I have heard Beatrice Rana play many times in Italy also at the Wigmore Hall in London.
I remember her Goldberg Variations in London broadcast live from the Wigmore Hall but also in Rome a year later which was televised .A remarkable enough performance in London that Stephen Kovacevich particularly admired.The later performance in Rome was even more extraordinary for its maturity and rock like sense of direction.I was told by Prof.Pieralbero Biondi that her final exam performance at S.Cecilia had the jury members cheering at the end.
After all her successes worldwide she had returned home to her original teacher Benedetto Lupo with whom she had studied as a child at the Monopoli Conservatory in Puglia She returned to his class at the Academy of S. Cecilia inspite of his insistence that she should branch out on her own now.
But between Benedetto Lupo,Sir Antonio Pappano and the Academy of S. Cecilia she had returned home to work on her scores in peace and serenity and delve ever more deeply into the music to which she was destined since her birth in Puglia of a family of musicians.
Facsimile of Chopin manuscript
And so it was today that we heard the Chopin Studies op 25 played as the composer had indicated.Each of the 12 studies was a miniature tone poem.Bathed in the sunlight that Chopin’s own pedal indications had asked for she shaped each one with a luminosity and poetry that I have only heard similar on the old recording of Cortot. Completely different of course but the one thing- the most important thing in common was the poetry that is concealed in what are conceived also as studies.
The Aolian Harp of the first study showing exactly what Sir Charles Halle had described on hearing Chopin on his last tour in Manchester.
”Il faut graver bien distintemente les grandes e les petites notes” writes Chopin at the bottom of the first page .Long pedal markings overlapping the bar lines and the pianissimo asked for by Chopin so perfectly played by Beatrice. The long held pedal at the end gave such an etherial magical sound.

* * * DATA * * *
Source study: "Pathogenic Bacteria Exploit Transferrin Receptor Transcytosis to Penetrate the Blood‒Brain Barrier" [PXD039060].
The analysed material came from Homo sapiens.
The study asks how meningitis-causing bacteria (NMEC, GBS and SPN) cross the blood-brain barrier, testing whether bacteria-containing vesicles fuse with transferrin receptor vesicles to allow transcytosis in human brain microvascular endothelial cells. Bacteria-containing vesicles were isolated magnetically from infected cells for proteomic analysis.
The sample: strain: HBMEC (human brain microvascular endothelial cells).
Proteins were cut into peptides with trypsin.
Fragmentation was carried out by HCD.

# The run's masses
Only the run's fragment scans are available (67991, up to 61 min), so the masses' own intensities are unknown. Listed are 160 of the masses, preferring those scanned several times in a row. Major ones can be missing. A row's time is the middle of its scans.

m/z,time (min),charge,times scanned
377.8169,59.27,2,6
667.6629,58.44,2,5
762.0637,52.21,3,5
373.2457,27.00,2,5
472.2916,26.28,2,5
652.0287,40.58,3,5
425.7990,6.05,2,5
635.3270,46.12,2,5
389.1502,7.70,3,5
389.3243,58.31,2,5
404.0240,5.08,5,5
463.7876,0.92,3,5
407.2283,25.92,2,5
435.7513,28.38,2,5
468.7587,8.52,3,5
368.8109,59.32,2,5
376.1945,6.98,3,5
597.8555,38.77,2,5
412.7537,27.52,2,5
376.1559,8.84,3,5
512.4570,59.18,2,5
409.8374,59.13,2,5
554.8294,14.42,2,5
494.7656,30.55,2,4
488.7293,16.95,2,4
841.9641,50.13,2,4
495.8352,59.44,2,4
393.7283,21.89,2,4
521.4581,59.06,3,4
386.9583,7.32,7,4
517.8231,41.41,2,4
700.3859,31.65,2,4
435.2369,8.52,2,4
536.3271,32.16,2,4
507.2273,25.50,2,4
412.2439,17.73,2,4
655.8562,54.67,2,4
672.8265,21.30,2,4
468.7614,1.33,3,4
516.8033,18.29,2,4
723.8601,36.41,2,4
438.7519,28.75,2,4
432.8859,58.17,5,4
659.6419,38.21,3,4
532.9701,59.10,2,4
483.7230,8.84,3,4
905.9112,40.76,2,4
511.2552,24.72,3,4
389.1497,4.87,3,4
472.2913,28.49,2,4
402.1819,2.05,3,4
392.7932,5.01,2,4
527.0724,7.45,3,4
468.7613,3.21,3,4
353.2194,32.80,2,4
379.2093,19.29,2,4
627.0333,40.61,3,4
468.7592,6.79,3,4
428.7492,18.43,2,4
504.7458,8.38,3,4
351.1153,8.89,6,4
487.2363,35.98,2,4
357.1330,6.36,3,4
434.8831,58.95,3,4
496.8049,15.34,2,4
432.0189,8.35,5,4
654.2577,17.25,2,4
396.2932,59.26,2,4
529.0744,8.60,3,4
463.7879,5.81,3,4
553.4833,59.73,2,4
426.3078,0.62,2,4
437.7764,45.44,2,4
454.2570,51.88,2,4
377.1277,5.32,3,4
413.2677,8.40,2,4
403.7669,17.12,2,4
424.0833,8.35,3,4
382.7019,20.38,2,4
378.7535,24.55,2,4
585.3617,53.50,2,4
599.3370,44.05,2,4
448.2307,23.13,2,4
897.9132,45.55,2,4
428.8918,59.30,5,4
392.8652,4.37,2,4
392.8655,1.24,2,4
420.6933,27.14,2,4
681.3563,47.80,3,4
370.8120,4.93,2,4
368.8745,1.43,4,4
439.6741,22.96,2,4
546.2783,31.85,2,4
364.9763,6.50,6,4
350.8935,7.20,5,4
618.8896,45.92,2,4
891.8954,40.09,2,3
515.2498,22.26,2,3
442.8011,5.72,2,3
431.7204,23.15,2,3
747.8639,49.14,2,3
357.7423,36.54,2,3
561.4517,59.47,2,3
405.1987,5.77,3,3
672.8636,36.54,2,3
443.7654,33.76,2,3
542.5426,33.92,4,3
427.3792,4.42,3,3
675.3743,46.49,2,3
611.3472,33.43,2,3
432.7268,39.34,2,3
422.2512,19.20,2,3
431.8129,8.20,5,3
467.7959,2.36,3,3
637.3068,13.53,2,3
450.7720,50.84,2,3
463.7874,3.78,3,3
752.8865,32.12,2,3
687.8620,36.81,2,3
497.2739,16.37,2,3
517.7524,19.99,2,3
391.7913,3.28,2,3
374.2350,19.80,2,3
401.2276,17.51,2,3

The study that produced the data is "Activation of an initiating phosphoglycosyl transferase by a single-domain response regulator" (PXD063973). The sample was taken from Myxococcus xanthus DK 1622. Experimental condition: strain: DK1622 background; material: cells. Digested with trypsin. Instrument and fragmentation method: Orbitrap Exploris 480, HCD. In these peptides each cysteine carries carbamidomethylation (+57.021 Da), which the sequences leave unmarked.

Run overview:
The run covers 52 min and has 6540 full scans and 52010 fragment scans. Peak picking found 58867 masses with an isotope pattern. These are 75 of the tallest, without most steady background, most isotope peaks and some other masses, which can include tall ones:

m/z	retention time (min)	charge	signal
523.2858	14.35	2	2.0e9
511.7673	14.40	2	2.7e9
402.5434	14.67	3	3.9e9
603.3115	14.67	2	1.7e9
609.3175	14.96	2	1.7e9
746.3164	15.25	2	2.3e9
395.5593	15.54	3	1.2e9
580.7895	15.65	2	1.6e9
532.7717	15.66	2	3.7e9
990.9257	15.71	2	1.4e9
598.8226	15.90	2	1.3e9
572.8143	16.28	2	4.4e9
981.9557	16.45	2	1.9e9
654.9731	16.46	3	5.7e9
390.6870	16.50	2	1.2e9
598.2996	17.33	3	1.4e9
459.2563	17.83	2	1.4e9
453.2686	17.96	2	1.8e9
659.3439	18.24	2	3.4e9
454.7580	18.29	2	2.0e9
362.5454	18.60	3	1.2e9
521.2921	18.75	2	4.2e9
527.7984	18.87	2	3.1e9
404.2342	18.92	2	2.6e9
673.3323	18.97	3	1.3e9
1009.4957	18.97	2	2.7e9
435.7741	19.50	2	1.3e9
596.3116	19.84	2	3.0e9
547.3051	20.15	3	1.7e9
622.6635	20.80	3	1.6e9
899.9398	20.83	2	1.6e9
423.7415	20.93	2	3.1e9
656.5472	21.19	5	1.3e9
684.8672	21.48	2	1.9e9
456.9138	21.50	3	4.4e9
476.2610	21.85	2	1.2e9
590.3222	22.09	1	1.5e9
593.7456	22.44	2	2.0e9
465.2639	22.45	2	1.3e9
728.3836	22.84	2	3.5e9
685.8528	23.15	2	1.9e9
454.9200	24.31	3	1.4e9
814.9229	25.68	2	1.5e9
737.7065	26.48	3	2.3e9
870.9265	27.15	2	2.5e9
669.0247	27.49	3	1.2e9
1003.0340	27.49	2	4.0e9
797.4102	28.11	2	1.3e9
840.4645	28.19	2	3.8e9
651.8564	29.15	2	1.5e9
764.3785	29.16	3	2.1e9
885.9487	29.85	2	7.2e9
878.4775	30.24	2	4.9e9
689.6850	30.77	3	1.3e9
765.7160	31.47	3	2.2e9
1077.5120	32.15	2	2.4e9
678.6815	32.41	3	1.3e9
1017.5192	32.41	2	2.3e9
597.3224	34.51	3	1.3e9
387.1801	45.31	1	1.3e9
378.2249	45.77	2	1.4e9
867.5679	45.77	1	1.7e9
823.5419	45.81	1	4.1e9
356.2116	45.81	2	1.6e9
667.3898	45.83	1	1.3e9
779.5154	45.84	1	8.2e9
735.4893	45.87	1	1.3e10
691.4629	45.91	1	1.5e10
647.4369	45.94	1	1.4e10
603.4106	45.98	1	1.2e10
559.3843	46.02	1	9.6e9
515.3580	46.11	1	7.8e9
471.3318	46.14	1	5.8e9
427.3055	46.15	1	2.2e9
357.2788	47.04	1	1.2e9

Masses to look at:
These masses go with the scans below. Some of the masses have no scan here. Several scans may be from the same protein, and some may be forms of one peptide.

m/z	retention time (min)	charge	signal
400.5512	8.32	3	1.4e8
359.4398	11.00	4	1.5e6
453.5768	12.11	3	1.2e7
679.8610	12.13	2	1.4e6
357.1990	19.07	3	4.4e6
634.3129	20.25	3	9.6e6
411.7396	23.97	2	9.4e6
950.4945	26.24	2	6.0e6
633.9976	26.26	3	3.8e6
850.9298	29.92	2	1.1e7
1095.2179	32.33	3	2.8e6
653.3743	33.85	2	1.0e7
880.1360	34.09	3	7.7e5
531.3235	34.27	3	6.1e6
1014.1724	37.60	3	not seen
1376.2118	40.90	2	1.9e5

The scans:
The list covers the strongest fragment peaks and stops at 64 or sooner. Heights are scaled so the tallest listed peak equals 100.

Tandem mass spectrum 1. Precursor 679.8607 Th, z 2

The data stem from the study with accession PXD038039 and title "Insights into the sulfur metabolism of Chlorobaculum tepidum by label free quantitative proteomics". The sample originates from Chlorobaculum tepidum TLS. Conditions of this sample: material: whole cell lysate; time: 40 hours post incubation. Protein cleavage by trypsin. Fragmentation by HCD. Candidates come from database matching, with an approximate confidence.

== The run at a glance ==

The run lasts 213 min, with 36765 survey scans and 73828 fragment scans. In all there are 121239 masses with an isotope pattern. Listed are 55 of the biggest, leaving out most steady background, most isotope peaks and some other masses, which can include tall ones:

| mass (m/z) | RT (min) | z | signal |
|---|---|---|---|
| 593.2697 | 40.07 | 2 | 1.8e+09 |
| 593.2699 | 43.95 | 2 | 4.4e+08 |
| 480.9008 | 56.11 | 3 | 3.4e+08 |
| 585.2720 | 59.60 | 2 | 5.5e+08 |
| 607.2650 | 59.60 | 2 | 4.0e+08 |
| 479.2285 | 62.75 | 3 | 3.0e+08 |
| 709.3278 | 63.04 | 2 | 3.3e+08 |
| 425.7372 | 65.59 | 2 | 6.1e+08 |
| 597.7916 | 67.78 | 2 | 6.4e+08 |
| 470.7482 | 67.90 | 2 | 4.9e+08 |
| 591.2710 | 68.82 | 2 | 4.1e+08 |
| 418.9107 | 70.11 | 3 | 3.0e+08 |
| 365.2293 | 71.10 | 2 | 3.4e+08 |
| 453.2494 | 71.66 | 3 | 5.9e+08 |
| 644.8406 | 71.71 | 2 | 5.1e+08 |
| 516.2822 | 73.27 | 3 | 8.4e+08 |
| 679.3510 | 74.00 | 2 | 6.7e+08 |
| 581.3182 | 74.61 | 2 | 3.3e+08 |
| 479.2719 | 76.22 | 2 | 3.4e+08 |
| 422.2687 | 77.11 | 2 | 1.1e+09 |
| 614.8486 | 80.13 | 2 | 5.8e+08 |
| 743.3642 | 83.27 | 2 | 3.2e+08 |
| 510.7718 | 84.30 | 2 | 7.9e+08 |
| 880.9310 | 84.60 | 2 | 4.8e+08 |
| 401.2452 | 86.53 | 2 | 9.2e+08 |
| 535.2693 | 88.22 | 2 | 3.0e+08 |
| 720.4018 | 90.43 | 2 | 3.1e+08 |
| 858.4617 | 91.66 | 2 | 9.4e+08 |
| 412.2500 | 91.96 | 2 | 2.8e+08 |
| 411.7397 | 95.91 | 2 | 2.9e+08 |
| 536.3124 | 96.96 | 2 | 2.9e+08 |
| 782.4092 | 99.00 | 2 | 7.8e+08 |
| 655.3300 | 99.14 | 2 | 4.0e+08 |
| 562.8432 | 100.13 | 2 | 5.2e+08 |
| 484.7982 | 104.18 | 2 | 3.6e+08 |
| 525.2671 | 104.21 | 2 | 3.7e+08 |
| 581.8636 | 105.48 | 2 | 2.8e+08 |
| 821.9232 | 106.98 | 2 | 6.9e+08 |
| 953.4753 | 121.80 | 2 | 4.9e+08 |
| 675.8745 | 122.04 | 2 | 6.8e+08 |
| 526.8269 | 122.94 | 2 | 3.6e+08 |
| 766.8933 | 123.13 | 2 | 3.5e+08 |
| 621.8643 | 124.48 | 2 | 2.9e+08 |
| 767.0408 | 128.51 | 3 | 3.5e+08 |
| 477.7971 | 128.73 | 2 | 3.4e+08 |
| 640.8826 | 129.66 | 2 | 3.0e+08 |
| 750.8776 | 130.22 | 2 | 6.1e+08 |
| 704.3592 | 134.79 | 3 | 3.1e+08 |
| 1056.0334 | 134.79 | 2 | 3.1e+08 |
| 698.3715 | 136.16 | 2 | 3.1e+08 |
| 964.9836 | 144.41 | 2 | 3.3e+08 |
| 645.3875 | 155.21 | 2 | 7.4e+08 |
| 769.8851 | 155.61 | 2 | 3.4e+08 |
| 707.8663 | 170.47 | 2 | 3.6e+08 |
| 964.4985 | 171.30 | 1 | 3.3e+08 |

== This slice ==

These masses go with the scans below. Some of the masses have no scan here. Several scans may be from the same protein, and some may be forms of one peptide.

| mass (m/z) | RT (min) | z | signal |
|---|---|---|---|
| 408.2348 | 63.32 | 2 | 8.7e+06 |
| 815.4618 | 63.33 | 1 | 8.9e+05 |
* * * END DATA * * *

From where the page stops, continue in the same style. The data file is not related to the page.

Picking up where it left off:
Study n,2
The second study too like silk.Not the usual note for note performances we are used to but washes of sound perfectly articulated of course but with the poetry and music utmost in mind.The final three long “C’s” which can sound out of place were here of a magic that one never wanted them to stop.
The third and fourth to contrast were played with great clarity with some suprising inner notes that gave such substance and depth to the sound.Here was not only a supreme interpreter but also a great personality.The end of the fifth that linked up to the 6th.It grew out of the final crescendo flourish that always had seemed out of place .Here in Beatrice’s hands it is exactly as Chopin in his own hand has indicated.
Study 5 to 6 link that Chopin indicates in his own hand
Here too one must mention the sumptuous middle melody of the fifth played with a wonderful sense of balance and also a flexibility of pulse that again showed the hands of a great musical personality.I have only heard a similar sense of “rubato” live from Rubinstein although Murray Perahia on CD is pure magic too.
The technically difficult double thirds accompanied the left hand melodic line with a subtle sense of sound like a wind passing over the grave indeed !The absolute clarity and jeux perle of the “double” double thirds was just the relief and contrast that was needed.
Beautiful sense of colour in the Lento that is the 7th study where Chopin marks so clearly that the melody is in the left hand with only counterpoint comments from the right( Cortot and Perlemuter are the only others that I have heard make this distinction so clearly)The 8th played very much molto legato and sotto voce to contrast with the absolute clarity of the “ Butterfly” study that is n.9.The ending that can sound so abrupt in some hands here was perfectly and so naturally shaped
The “Winter Wind” study n.11
The great octave study entered like a mist as Chopin indicates poco a poco crescendo .Bathed in pedal too even though not indicated so precisely by Chopin.Such was her identification with this sound world she had seen this study as great wedges of sound interrupted only by the extreme legato cantabile of the middle Lento section. Chopin marks very precisely here the fingering he wants to obtain this effect.